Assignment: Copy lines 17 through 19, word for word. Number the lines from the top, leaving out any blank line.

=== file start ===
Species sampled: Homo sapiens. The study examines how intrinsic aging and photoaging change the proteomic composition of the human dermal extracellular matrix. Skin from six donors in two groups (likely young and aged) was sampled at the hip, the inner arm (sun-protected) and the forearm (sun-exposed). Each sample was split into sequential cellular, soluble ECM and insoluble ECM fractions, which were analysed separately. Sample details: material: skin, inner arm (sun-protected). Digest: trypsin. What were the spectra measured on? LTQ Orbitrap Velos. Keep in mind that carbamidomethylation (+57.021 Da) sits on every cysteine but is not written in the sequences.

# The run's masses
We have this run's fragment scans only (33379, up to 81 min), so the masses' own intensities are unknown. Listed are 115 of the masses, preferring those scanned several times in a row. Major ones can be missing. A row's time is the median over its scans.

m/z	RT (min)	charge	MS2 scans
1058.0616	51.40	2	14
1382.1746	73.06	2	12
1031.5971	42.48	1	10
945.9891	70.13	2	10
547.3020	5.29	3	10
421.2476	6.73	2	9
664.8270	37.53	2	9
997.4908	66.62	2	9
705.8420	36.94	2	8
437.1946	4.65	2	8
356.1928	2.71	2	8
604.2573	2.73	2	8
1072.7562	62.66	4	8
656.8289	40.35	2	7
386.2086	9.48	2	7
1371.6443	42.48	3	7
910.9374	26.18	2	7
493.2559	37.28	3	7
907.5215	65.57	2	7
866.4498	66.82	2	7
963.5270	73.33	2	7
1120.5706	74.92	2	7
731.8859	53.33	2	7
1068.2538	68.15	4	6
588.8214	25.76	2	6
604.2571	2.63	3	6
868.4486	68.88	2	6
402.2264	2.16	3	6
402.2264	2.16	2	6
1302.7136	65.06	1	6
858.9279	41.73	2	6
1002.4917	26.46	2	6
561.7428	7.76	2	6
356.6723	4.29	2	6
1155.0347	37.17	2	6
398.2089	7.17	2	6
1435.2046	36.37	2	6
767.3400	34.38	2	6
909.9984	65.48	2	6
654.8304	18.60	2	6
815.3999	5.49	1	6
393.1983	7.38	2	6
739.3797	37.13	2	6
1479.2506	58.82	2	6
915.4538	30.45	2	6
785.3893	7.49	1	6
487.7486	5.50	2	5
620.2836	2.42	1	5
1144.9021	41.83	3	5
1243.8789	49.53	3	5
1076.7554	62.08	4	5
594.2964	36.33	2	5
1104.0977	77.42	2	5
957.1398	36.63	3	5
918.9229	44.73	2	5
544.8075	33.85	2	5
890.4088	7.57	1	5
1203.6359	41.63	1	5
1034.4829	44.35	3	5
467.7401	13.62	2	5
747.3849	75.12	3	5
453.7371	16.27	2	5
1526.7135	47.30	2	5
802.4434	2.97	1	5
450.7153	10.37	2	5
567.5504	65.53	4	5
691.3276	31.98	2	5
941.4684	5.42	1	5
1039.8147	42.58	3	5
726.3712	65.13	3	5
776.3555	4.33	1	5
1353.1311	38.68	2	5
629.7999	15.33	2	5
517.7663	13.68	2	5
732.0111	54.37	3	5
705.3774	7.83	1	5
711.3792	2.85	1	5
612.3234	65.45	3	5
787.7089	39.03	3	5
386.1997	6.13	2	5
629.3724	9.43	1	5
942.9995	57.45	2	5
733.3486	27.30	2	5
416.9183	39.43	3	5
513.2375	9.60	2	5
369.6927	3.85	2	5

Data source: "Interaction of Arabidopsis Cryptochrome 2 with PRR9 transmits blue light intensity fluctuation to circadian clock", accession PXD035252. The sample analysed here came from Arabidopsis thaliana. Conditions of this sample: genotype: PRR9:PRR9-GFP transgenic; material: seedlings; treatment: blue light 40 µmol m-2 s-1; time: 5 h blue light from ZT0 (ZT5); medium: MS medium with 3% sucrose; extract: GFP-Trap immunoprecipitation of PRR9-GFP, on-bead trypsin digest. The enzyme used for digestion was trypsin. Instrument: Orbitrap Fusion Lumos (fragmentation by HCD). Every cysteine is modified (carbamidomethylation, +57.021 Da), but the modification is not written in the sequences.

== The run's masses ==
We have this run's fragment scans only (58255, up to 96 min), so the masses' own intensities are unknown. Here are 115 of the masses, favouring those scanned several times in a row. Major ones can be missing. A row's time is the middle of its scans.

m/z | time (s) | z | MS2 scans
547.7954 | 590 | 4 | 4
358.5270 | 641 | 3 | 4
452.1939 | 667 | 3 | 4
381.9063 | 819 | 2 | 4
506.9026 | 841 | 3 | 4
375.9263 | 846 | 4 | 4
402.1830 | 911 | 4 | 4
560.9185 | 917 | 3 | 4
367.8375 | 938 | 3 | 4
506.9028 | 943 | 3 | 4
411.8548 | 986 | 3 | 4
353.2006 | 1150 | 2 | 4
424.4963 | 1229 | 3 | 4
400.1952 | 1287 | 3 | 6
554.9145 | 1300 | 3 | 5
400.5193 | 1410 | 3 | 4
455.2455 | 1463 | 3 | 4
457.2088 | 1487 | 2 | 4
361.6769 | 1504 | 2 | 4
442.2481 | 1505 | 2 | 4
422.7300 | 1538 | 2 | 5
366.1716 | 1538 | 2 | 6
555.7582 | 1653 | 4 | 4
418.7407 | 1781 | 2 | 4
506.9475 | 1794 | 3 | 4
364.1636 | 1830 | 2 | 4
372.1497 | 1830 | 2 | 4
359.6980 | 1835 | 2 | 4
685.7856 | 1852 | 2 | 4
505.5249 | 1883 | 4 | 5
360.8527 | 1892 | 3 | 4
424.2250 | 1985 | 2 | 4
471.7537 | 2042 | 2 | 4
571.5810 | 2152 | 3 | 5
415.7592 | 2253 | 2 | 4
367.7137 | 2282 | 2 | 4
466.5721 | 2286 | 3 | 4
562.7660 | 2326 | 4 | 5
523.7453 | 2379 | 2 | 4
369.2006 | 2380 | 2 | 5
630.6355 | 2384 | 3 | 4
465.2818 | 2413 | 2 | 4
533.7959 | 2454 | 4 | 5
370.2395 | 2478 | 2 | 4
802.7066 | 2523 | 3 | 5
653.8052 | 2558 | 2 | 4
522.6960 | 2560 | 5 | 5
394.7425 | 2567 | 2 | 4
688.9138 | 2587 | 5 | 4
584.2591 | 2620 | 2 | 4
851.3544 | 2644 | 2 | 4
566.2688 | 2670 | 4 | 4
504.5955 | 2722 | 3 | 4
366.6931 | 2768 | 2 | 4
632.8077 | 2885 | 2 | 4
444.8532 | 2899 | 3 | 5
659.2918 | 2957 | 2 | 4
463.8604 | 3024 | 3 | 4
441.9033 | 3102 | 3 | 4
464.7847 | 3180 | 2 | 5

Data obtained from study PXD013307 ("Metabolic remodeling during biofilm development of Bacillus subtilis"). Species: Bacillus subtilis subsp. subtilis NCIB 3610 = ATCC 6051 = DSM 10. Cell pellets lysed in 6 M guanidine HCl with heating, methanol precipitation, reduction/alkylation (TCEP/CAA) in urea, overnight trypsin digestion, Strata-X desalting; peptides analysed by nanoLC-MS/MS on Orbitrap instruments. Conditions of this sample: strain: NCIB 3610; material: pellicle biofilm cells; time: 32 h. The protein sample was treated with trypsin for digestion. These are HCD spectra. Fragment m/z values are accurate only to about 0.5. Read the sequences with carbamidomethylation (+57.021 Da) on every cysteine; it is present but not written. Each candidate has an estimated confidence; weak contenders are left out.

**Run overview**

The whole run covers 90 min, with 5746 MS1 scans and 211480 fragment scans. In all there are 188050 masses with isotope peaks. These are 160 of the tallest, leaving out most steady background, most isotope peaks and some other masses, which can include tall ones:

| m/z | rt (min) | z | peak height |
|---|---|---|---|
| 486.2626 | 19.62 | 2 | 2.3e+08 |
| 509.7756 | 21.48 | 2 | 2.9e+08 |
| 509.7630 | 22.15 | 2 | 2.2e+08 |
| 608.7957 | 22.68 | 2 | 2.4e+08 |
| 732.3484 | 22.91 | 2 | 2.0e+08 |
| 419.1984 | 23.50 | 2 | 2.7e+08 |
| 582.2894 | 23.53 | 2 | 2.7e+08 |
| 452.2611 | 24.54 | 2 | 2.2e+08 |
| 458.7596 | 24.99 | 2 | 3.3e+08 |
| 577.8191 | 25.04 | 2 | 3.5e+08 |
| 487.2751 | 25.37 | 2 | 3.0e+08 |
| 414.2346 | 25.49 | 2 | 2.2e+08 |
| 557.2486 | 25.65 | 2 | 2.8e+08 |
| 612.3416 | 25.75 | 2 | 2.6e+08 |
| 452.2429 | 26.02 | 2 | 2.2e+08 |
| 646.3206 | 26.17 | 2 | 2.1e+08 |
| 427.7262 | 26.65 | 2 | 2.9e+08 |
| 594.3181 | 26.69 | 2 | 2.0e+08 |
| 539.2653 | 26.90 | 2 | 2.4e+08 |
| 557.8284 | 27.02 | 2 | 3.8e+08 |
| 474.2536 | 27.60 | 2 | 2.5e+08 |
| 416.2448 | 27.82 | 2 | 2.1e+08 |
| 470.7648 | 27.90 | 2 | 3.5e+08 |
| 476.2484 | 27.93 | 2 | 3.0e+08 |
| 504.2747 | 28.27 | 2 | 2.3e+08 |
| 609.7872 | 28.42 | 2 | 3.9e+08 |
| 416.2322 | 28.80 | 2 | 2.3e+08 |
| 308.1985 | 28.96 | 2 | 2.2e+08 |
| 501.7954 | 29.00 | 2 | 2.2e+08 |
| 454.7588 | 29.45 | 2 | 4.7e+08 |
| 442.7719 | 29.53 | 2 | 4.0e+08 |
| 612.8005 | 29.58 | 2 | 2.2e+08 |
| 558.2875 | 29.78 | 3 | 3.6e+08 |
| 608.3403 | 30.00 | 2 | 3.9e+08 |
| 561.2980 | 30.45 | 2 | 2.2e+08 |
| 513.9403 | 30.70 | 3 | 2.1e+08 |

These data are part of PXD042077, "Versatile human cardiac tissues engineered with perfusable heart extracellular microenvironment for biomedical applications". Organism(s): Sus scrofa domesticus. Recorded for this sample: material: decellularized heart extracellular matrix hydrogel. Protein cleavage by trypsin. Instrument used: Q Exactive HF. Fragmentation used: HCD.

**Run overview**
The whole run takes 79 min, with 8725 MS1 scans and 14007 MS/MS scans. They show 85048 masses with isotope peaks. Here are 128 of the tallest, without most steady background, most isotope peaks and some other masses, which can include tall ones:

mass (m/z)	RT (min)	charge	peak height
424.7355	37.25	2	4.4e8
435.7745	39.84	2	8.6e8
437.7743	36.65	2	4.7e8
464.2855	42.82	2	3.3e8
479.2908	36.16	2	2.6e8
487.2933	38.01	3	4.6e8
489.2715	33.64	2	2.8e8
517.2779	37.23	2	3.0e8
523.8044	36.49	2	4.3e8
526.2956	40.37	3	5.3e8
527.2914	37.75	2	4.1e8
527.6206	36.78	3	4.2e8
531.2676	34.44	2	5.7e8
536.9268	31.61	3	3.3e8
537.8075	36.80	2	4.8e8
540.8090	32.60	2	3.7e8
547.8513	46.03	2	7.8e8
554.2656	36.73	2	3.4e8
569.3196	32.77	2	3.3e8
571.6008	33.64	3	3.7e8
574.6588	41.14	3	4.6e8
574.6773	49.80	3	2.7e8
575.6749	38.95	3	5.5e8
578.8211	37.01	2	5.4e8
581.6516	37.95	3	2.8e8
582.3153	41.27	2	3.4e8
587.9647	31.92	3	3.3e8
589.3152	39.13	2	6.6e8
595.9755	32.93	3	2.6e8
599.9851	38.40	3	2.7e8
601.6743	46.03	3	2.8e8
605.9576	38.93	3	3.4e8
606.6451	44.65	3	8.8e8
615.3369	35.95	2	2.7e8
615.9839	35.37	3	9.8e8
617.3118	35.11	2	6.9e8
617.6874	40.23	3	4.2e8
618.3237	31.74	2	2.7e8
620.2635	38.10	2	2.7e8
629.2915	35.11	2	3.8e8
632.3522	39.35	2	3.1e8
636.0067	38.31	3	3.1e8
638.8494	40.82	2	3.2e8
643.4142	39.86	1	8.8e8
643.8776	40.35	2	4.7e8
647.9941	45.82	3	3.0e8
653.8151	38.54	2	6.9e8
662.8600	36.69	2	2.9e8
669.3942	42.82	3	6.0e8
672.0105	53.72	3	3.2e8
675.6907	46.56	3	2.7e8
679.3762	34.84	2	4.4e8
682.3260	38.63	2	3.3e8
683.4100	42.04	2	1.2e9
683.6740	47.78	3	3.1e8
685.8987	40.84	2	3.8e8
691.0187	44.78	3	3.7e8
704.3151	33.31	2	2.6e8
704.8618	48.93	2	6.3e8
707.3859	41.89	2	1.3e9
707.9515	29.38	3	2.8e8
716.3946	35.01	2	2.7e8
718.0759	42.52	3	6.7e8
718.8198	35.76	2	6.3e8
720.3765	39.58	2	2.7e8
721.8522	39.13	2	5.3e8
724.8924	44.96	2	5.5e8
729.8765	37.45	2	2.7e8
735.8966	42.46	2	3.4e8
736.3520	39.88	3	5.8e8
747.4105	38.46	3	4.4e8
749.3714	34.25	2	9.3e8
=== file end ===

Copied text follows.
1072.7562	62.66	4	8
656.8289	40.35	2	7
386.2086	9.48	2	7